Director/Writer: Alantė Kavaïtė
Cast: Julija Steponaityte, Asitė Diržiūtė
Drama | Lithuania/France/Holland | 88 min
The rapturous swoon of adolescent love is the primary focus of THE SUMMER OF SANGAILĖ, the fleeting portrait of a same-sex romantic fling between two teenage girls in rural Lithuania. Having premiered in Sundance, where it won Alantė Kavaïtė a Best Direction award in the World Cinema category, this easygoing, sensitively handled drama has already enjoyed deserved longevity on the festival circuit and screened in the ‘New Waves’ section of the 12th Seville European Film Festival.
As Lithuania’s entry for the Best Foreign Language Oscar, THE SUMMER OF SANGAILĖ is refreshingly swift and cheery in comparison to the country’s more celebrated but openly pessimistic fare. And though it might lack the steadfast political preponderance of, say, a Sarūnas Bartaš picture, it’s a commendably audience-oriented feature that taps into an increasingly mainstream market longing for portrayals of gender and sexuality that veer beyond the routine and well-trodden—a market that already included Palme d’Or winner BLUE IS THE WARMEST COLOUR and which is now fronted by Todd Haynes’s plushly designed Oscar contender CAROL.
The eponymous protagonist of THE SUMMER OF SANGAILĖ is a lanky, slightly withdrawn 17-year-old (played with adroit minimalism by Julija Steponaitytė) who’s staying with her parents at their chic-shack holiday villa. She first encounters infectiously convivial Auste (Asitė Diržiūtė) when the latter sells her a raffle ticket at a local airshow. Though she begins to hang out with her new pal, Sangailė’s initial interest is in one of Auste’s boy friends, though the time the two girls share alone gradually blossoms into a sexual draw. Approximating the exponential way in which love can engulf us, the film intensifies its scope: for long sequences here, every other character seems to fade away, as Sangailė and Auste indulge in gambolling fashion shows, sunkissed photography sessions and, inevitably, atmospherically lit lovemaking.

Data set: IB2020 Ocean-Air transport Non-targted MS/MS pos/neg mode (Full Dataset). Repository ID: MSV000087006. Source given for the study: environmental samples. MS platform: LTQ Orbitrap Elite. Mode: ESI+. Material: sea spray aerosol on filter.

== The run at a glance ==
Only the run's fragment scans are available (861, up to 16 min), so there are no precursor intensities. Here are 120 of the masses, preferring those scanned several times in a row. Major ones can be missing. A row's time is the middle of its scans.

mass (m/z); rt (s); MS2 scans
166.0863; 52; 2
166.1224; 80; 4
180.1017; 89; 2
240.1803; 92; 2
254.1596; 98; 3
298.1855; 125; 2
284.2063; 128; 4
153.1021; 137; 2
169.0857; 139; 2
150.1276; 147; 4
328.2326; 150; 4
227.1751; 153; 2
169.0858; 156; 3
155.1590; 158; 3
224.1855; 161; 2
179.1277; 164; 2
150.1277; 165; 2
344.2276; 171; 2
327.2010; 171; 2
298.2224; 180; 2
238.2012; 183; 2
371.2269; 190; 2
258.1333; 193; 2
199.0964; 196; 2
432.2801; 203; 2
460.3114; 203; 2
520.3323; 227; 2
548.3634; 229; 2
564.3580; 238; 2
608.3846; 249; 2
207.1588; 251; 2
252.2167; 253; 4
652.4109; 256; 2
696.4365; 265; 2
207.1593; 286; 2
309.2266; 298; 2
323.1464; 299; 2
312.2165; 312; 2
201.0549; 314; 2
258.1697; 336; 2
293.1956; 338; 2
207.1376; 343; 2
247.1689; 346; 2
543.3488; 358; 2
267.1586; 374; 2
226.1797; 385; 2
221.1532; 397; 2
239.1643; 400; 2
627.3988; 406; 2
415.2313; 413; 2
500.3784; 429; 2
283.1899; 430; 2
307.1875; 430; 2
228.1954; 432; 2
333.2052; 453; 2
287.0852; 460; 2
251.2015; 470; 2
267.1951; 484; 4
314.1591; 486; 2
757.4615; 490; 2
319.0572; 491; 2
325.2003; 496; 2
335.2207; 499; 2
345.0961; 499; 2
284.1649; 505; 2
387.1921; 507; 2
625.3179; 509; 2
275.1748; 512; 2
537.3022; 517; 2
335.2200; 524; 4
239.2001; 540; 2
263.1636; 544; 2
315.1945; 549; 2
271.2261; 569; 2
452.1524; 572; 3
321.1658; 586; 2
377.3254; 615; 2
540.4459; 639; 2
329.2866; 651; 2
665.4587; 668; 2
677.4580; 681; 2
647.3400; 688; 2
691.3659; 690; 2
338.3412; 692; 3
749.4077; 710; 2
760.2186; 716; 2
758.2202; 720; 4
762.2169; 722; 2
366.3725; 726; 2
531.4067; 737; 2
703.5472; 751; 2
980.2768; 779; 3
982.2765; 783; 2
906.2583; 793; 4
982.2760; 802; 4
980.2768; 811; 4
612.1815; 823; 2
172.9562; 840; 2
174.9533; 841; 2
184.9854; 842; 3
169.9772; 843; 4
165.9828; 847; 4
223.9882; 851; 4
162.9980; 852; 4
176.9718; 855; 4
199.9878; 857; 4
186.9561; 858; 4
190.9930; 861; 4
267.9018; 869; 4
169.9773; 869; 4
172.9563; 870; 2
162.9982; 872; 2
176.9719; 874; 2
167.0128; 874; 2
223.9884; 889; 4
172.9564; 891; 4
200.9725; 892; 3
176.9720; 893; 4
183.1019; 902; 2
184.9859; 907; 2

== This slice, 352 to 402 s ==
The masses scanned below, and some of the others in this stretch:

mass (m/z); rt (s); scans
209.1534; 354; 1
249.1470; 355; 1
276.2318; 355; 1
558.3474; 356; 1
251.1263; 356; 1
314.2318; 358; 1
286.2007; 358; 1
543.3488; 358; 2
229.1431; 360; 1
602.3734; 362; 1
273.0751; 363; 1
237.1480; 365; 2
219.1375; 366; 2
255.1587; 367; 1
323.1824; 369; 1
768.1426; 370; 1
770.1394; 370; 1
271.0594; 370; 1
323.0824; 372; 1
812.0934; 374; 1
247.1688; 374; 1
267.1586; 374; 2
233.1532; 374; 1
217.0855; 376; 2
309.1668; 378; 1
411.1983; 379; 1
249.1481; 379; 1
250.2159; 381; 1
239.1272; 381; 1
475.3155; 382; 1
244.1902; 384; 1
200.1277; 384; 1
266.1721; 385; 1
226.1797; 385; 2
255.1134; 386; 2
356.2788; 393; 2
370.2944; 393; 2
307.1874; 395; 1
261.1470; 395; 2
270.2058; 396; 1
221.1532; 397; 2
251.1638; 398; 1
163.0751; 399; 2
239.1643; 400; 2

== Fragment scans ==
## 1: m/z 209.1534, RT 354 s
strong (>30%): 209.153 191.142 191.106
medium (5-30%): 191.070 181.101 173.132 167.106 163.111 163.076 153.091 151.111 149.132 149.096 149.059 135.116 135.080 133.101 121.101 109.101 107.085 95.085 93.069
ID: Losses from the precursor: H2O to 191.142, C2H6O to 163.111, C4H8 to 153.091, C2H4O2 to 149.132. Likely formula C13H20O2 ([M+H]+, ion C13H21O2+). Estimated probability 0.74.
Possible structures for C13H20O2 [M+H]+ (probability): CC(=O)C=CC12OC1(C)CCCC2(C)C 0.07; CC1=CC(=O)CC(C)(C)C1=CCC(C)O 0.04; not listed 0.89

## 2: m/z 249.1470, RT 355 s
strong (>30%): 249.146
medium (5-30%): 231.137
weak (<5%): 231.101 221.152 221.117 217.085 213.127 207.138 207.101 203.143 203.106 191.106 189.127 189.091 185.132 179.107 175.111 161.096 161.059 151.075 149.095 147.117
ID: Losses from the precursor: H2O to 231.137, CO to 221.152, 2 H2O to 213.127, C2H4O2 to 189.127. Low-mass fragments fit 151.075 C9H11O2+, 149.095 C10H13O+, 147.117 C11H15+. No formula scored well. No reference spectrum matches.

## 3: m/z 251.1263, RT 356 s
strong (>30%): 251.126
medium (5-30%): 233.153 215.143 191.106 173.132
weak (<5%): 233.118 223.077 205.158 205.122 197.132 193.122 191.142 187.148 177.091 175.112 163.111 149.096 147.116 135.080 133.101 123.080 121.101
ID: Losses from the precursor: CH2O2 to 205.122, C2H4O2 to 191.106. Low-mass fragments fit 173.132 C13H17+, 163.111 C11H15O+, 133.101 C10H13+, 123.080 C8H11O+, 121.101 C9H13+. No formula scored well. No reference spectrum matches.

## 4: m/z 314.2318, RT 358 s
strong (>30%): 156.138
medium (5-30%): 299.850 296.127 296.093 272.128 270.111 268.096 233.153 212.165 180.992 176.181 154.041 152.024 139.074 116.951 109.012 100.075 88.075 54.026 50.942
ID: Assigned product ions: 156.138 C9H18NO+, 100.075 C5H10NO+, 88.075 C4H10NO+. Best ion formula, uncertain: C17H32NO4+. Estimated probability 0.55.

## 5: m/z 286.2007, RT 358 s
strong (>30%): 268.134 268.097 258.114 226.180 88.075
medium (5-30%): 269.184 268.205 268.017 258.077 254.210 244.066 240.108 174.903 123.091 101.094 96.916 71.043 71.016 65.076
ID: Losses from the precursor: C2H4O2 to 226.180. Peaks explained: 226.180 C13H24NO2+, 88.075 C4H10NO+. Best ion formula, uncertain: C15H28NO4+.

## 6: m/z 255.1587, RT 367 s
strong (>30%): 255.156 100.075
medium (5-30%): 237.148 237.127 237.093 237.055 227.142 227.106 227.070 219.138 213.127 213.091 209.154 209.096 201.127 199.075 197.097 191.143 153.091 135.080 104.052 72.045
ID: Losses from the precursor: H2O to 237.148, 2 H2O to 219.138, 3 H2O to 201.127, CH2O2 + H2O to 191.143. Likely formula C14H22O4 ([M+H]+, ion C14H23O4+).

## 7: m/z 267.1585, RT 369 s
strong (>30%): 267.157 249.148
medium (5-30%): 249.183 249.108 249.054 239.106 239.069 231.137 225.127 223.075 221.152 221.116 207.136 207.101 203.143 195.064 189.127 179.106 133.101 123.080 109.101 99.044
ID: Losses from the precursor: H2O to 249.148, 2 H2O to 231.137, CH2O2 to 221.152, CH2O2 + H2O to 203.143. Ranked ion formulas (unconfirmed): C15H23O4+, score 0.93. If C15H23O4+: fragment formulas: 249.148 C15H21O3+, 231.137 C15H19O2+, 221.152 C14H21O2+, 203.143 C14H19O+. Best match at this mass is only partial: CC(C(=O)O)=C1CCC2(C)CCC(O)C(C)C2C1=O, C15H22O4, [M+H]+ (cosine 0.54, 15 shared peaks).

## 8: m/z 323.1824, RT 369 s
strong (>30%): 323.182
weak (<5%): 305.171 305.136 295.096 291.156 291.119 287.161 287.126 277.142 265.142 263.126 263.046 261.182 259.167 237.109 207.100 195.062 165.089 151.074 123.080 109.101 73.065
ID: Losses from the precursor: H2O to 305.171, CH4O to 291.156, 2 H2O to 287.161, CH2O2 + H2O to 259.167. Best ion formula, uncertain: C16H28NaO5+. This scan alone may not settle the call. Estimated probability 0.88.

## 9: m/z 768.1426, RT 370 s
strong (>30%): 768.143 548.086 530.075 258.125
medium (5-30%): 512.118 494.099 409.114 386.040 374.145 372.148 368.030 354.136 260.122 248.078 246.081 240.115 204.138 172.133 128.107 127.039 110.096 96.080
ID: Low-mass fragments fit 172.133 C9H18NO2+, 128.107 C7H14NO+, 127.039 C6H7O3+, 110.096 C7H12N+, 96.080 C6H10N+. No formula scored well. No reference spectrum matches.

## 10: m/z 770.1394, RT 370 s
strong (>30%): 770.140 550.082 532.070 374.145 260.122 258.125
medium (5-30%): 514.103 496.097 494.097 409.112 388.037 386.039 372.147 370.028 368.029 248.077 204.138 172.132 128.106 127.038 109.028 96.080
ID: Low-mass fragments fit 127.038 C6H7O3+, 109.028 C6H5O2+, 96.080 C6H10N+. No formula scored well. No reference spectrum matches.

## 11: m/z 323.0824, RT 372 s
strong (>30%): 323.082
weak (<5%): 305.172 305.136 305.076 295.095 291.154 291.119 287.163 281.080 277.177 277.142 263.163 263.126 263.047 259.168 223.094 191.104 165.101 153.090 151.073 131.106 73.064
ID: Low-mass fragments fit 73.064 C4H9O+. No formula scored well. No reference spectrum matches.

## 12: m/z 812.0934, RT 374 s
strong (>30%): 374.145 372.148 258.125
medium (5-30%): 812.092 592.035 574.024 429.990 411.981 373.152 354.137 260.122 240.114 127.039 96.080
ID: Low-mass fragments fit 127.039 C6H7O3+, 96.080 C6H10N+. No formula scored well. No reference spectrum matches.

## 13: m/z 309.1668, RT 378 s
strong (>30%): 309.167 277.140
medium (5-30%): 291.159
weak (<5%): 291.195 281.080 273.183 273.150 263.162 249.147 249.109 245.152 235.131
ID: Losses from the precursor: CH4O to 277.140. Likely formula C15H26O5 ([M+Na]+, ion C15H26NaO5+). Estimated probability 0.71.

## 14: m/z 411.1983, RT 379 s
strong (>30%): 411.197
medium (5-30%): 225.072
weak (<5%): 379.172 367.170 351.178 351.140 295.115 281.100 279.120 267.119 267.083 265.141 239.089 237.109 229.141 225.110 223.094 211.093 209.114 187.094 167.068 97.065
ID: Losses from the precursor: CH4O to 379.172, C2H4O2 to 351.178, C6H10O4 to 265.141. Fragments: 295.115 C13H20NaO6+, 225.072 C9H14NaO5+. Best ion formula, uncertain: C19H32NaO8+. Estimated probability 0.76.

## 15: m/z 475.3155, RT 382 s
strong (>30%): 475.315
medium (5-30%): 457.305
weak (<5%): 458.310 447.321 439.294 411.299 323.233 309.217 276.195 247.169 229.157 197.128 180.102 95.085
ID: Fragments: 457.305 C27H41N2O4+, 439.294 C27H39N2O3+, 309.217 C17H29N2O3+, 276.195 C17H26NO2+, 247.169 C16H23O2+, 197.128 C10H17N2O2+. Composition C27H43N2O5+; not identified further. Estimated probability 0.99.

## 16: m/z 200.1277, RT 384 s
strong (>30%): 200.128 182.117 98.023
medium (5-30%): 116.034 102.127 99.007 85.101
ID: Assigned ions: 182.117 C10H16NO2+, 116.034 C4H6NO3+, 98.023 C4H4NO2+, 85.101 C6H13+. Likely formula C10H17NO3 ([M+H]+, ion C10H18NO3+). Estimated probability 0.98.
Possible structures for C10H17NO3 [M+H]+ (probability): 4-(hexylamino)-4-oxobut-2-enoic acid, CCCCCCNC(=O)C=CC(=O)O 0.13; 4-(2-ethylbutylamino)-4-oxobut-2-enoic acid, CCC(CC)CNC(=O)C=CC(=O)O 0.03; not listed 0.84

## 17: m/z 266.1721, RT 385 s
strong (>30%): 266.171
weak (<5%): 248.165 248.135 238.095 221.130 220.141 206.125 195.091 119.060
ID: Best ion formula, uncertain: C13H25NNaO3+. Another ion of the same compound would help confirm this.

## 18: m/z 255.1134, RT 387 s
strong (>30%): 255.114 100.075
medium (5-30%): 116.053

Kavaïtė, working on only her second feature—her first, ECOUTE LE TEMPS, was made more than seven years ago—is perhaps well positioned to frame Sangailė as an outsider, having herself lived in France for the last 17 years. Indeed, the writer-director does well to encapsulate the unpredictable ways in which chemistries form and attractions develop. Here, the characters’ needs shift according to a complex arrangement of circumstantial factors: intimacy, trust, confidence, feelings of alienation, and so on. Bored by parental pressure to decide upon a lifelong profession (she embarrasses her mam and dad by saying, when asked, that she wants to grow up to be a whore in front of their friends), Sangailė really wants to be a pilot, watching on with equal fascination and fear as propeller planes perform daredevil flips in the film’s opening credits sequence.
It’s a fitting metaphor. Not only does it establish at the outset that Sangailė has a passion specific enough to mark her as an atypical teen (and thus, an archetypal outsider in several ways), it also helps to characterise the topsy-turvy nature of teenage love. In this, the film is helped immeasurably by a swelling strings score by Jean-Benoît Dunckel, an otherwise rousingly overdone soundtrack that here perfectly compliments Sangailė’s scorching spirals of self-discovery. MICHAEL PATTISON
THE 12TH SEVILLE EUROPEAN FILM FESTIVAL RUNS UNTIL 6 -14 NOVEMBER 2015